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Saturday, June 15
The Indiana Daily Student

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Obama looks for spark in State of the Union address

Obama

WASHINGTON – Declaring “I don’t quit,’” President Barack Obama fought to recharge his embattled presidency with a State of the Union vow to get jobless millions back to work and stand on the side of Americans angry at Wall Street greed and Washington bickering. Defiant despite stinging setbacks, he said he would fight on for ambitious overhauls of health care, energy and education.

“Change has not come fast enough,” Obama acknowledged Wednesday night before a politician-packed House chamber and a TV audience of millions. “As hard as it may be, as uncomfortable and contentious as the debates may be, it’s time to get serious about fixing the problems that are hampering our growth.”

Obama looked to change the conversation from how his presidency is stalling — over the messy health care debate, a limping economy and the missteps that led to Christmas Day’s barely averted terrorist disaster — to how he is seizing the reins. He spoke to a nation gloomy over double-digit unemployment and federal deficits soaring to a record $1.4 trillion, and to fellow Democrats dispirited about the fallen standing of a president they hoped would carry them through this fall’s midterm elections.

With State of the Union messages traditionally delivered at the end of January, Obama had one of the presidency’s biggest platforms just a week after Republicans scored an upset takeover of a Senate seat in Massachusetts, prompting hand-wringing over his leadership. With the turnover erasing Democrats’ Senate supermajority needed to pass most legislation, it also put a cloud over health care and the rest of Obama’s agenda.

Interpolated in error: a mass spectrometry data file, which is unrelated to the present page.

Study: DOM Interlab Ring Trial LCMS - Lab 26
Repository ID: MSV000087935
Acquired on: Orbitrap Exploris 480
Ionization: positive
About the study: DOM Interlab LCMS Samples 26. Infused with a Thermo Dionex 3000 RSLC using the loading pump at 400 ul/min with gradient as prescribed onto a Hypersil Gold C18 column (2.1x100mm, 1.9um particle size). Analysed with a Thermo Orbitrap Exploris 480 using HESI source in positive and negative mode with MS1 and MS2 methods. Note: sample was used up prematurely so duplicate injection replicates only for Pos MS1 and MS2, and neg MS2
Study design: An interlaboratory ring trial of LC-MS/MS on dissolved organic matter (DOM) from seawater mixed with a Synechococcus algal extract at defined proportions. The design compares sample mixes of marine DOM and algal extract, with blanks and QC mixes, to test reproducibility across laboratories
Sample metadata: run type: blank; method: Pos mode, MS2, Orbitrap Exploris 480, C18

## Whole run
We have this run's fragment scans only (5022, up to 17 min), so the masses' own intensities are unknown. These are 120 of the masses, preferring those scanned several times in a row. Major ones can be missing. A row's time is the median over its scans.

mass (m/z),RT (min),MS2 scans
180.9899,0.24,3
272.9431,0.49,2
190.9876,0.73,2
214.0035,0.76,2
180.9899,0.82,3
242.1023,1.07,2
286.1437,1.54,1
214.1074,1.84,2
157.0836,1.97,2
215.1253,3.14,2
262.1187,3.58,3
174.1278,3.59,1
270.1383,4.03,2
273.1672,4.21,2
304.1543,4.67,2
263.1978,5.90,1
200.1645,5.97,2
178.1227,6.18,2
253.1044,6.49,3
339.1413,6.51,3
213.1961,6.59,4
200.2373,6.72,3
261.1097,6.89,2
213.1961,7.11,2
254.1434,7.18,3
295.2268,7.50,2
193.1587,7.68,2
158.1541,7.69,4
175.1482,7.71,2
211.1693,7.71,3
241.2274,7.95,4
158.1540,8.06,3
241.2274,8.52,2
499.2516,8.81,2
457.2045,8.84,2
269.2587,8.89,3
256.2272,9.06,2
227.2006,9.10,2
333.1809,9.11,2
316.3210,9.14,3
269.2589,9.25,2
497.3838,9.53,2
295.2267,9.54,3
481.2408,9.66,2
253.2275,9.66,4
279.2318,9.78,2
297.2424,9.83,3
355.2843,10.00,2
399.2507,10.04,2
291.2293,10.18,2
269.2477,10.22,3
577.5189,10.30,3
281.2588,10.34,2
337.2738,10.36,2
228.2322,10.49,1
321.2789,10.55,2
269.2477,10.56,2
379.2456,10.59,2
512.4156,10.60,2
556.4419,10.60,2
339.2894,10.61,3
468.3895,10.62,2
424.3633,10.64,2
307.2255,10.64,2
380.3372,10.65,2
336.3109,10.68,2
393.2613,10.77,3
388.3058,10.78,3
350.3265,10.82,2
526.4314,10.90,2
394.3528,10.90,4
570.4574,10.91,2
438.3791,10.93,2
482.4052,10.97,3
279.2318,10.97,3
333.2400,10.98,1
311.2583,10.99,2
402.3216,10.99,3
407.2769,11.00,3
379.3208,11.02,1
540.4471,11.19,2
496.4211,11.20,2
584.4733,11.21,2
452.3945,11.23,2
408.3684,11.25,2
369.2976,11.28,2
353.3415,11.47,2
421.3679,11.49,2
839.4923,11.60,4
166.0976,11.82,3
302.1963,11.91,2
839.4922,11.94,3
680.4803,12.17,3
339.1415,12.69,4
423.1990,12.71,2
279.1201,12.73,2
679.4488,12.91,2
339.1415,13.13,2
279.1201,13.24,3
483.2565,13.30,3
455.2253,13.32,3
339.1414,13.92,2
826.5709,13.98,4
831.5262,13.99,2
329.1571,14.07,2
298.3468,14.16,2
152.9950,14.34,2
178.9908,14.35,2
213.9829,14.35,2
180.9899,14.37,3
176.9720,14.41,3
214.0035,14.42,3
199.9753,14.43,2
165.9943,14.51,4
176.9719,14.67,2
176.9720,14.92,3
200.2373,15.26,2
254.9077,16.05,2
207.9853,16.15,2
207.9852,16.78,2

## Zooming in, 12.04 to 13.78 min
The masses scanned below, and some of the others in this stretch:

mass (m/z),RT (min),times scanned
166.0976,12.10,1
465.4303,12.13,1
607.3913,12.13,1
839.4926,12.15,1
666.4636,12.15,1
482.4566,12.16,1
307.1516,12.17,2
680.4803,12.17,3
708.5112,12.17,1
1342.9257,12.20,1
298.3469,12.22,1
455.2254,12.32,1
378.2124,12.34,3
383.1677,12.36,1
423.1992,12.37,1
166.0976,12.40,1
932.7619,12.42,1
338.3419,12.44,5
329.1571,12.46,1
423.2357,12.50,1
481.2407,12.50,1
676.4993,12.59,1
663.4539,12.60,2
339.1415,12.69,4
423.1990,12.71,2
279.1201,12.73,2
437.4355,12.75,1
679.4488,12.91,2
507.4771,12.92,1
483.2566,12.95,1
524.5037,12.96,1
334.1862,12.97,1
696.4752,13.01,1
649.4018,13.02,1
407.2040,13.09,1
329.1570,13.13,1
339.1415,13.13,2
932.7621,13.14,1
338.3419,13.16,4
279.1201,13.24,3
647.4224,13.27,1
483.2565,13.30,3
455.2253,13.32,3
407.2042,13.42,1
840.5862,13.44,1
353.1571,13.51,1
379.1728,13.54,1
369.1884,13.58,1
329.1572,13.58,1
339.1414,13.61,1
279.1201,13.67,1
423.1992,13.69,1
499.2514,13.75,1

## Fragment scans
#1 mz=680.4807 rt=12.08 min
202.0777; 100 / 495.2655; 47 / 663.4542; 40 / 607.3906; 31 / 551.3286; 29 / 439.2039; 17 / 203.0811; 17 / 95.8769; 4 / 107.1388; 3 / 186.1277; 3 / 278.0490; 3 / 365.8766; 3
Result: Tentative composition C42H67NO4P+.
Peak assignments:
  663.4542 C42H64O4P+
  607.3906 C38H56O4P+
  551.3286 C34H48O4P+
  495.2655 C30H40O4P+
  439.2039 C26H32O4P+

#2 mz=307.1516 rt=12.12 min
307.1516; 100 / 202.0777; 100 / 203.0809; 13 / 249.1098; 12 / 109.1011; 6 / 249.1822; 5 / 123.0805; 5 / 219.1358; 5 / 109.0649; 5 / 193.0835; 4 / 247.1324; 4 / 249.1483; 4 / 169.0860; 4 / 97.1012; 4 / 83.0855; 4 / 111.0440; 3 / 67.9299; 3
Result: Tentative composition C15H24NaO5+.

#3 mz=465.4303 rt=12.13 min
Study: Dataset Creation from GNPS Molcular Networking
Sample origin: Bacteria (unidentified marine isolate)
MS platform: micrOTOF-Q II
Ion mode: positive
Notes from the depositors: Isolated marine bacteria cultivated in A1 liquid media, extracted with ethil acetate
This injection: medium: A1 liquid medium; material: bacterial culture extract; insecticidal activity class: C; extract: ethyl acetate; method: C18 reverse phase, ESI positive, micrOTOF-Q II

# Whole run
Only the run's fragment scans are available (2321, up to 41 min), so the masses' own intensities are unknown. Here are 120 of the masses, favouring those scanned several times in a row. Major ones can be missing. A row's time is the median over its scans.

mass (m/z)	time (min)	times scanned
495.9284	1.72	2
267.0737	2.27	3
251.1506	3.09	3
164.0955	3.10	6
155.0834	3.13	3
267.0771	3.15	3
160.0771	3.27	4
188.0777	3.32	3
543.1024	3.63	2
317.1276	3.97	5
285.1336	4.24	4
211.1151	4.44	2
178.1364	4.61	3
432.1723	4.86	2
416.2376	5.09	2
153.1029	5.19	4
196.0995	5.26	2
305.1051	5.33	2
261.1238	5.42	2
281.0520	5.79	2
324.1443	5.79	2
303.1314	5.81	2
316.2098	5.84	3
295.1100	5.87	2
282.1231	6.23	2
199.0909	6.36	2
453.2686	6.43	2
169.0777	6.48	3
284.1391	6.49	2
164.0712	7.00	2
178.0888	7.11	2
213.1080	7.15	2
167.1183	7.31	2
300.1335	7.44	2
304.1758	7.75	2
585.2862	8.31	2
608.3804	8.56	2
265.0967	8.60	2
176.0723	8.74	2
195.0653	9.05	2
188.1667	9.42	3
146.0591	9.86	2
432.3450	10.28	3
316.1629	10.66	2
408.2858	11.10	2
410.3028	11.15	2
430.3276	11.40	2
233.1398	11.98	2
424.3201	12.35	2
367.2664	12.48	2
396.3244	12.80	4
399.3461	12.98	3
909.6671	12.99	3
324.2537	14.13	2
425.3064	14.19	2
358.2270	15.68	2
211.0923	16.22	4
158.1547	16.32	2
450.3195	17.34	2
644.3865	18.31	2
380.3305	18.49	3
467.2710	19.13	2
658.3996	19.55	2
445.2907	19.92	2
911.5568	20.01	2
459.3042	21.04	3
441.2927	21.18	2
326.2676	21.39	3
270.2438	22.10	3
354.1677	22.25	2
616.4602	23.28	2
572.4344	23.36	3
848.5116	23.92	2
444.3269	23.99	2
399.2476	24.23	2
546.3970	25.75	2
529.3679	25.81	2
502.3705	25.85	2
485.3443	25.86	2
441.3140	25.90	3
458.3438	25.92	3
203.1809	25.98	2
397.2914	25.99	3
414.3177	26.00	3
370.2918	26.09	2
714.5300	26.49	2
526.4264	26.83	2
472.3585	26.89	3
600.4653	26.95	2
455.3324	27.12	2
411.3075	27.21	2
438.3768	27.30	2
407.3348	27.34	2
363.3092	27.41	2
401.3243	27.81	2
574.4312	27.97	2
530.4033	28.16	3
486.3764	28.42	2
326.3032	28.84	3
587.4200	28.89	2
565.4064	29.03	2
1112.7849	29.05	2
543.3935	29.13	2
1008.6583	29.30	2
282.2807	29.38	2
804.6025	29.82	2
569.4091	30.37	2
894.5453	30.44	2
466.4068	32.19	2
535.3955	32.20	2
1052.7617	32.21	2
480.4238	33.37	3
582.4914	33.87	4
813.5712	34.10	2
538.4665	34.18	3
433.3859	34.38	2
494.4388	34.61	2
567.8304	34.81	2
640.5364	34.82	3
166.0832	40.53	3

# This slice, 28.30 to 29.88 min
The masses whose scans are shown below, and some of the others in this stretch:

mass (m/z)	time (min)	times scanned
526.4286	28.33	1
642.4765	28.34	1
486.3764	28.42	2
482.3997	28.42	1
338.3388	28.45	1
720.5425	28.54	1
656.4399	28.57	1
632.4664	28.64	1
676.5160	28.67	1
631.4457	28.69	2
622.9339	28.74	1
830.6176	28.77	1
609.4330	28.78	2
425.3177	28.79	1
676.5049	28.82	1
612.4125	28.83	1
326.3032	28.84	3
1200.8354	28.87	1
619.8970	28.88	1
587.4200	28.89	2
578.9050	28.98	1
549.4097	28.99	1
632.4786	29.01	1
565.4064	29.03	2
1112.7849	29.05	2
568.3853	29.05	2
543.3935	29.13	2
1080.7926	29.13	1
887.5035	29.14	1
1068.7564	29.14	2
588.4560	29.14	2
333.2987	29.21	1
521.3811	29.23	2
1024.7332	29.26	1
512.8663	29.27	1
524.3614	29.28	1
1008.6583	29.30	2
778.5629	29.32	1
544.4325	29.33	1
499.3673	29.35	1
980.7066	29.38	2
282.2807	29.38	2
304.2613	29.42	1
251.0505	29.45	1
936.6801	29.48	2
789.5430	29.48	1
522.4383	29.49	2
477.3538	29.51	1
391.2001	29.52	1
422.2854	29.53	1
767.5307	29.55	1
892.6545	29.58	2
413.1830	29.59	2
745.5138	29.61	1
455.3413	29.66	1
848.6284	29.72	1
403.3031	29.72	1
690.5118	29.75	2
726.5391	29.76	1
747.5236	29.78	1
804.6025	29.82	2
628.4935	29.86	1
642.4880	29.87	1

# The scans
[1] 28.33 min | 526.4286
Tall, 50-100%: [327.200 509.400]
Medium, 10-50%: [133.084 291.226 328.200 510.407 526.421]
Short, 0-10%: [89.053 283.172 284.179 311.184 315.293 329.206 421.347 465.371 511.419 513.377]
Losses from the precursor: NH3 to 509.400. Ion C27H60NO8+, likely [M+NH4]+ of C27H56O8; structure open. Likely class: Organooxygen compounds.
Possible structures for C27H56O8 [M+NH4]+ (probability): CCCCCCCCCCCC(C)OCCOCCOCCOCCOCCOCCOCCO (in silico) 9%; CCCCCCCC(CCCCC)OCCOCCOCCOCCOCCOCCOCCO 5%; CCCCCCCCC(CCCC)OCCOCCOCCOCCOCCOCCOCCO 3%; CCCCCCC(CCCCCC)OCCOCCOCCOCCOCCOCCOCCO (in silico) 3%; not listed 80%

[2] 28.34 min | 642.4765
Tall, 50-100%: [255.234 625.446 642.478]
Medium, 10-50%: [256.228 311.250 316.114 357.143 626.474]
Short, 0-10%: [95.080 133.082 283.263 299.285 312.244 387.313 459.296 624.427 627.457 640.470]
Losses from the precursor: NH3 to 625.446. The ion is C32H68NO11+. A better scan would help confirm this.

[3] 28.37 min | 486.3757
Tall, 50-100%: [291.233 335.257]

Obama implored lawmakers to press forward with his prized health care overhaul, in severe danger in Congress. “Do not walk away from reform,” he said. “Not now. Not when we are so close.”

Republicans applauded the president when he entered the chamber and craned to welcomed Michelle Obama. But bipartisanship disappeared early, with Republicans sitting stone-faced through several rounds of emphatic Democratic cheering and as Obama took a sharp jab at GOP congressional strategy. “Just saying no to everything may be good short-term politics, but it’s not leadership,” he said.

The president devoted about two-thirds of his speech to the economic worries foremost on Americans’ minds as recession persists. “The devastation remains,” he said.

Obama emphasized his ideas, some new but mostly old and explained anew, for restoring job growth, taming budget deficits and changing a Washington so polarized that “every day is Election Day.” Such roots of intense voter emotions once drove supporters to Obama but now are turning on him as he governs.

Declaring that “I know the anxieties” of Americans’ struggling to pay the bills while big banks get bailouts and bonuses, Obama prodded Congress to enact a second stimulus package “without delay,” urging that it contain help for small businesses and funding for infrastructure projects. Also, fine tuning a plan first announced in October, Obama said he will initiate a $30 billion program to provide money to community banks at low rates, if they boost lending to small businesses.ey would come from balances left in the $700 billion Wall Street rescue fund — a program “about as popular as a root canal” that Obama made of point of saying “I hated.”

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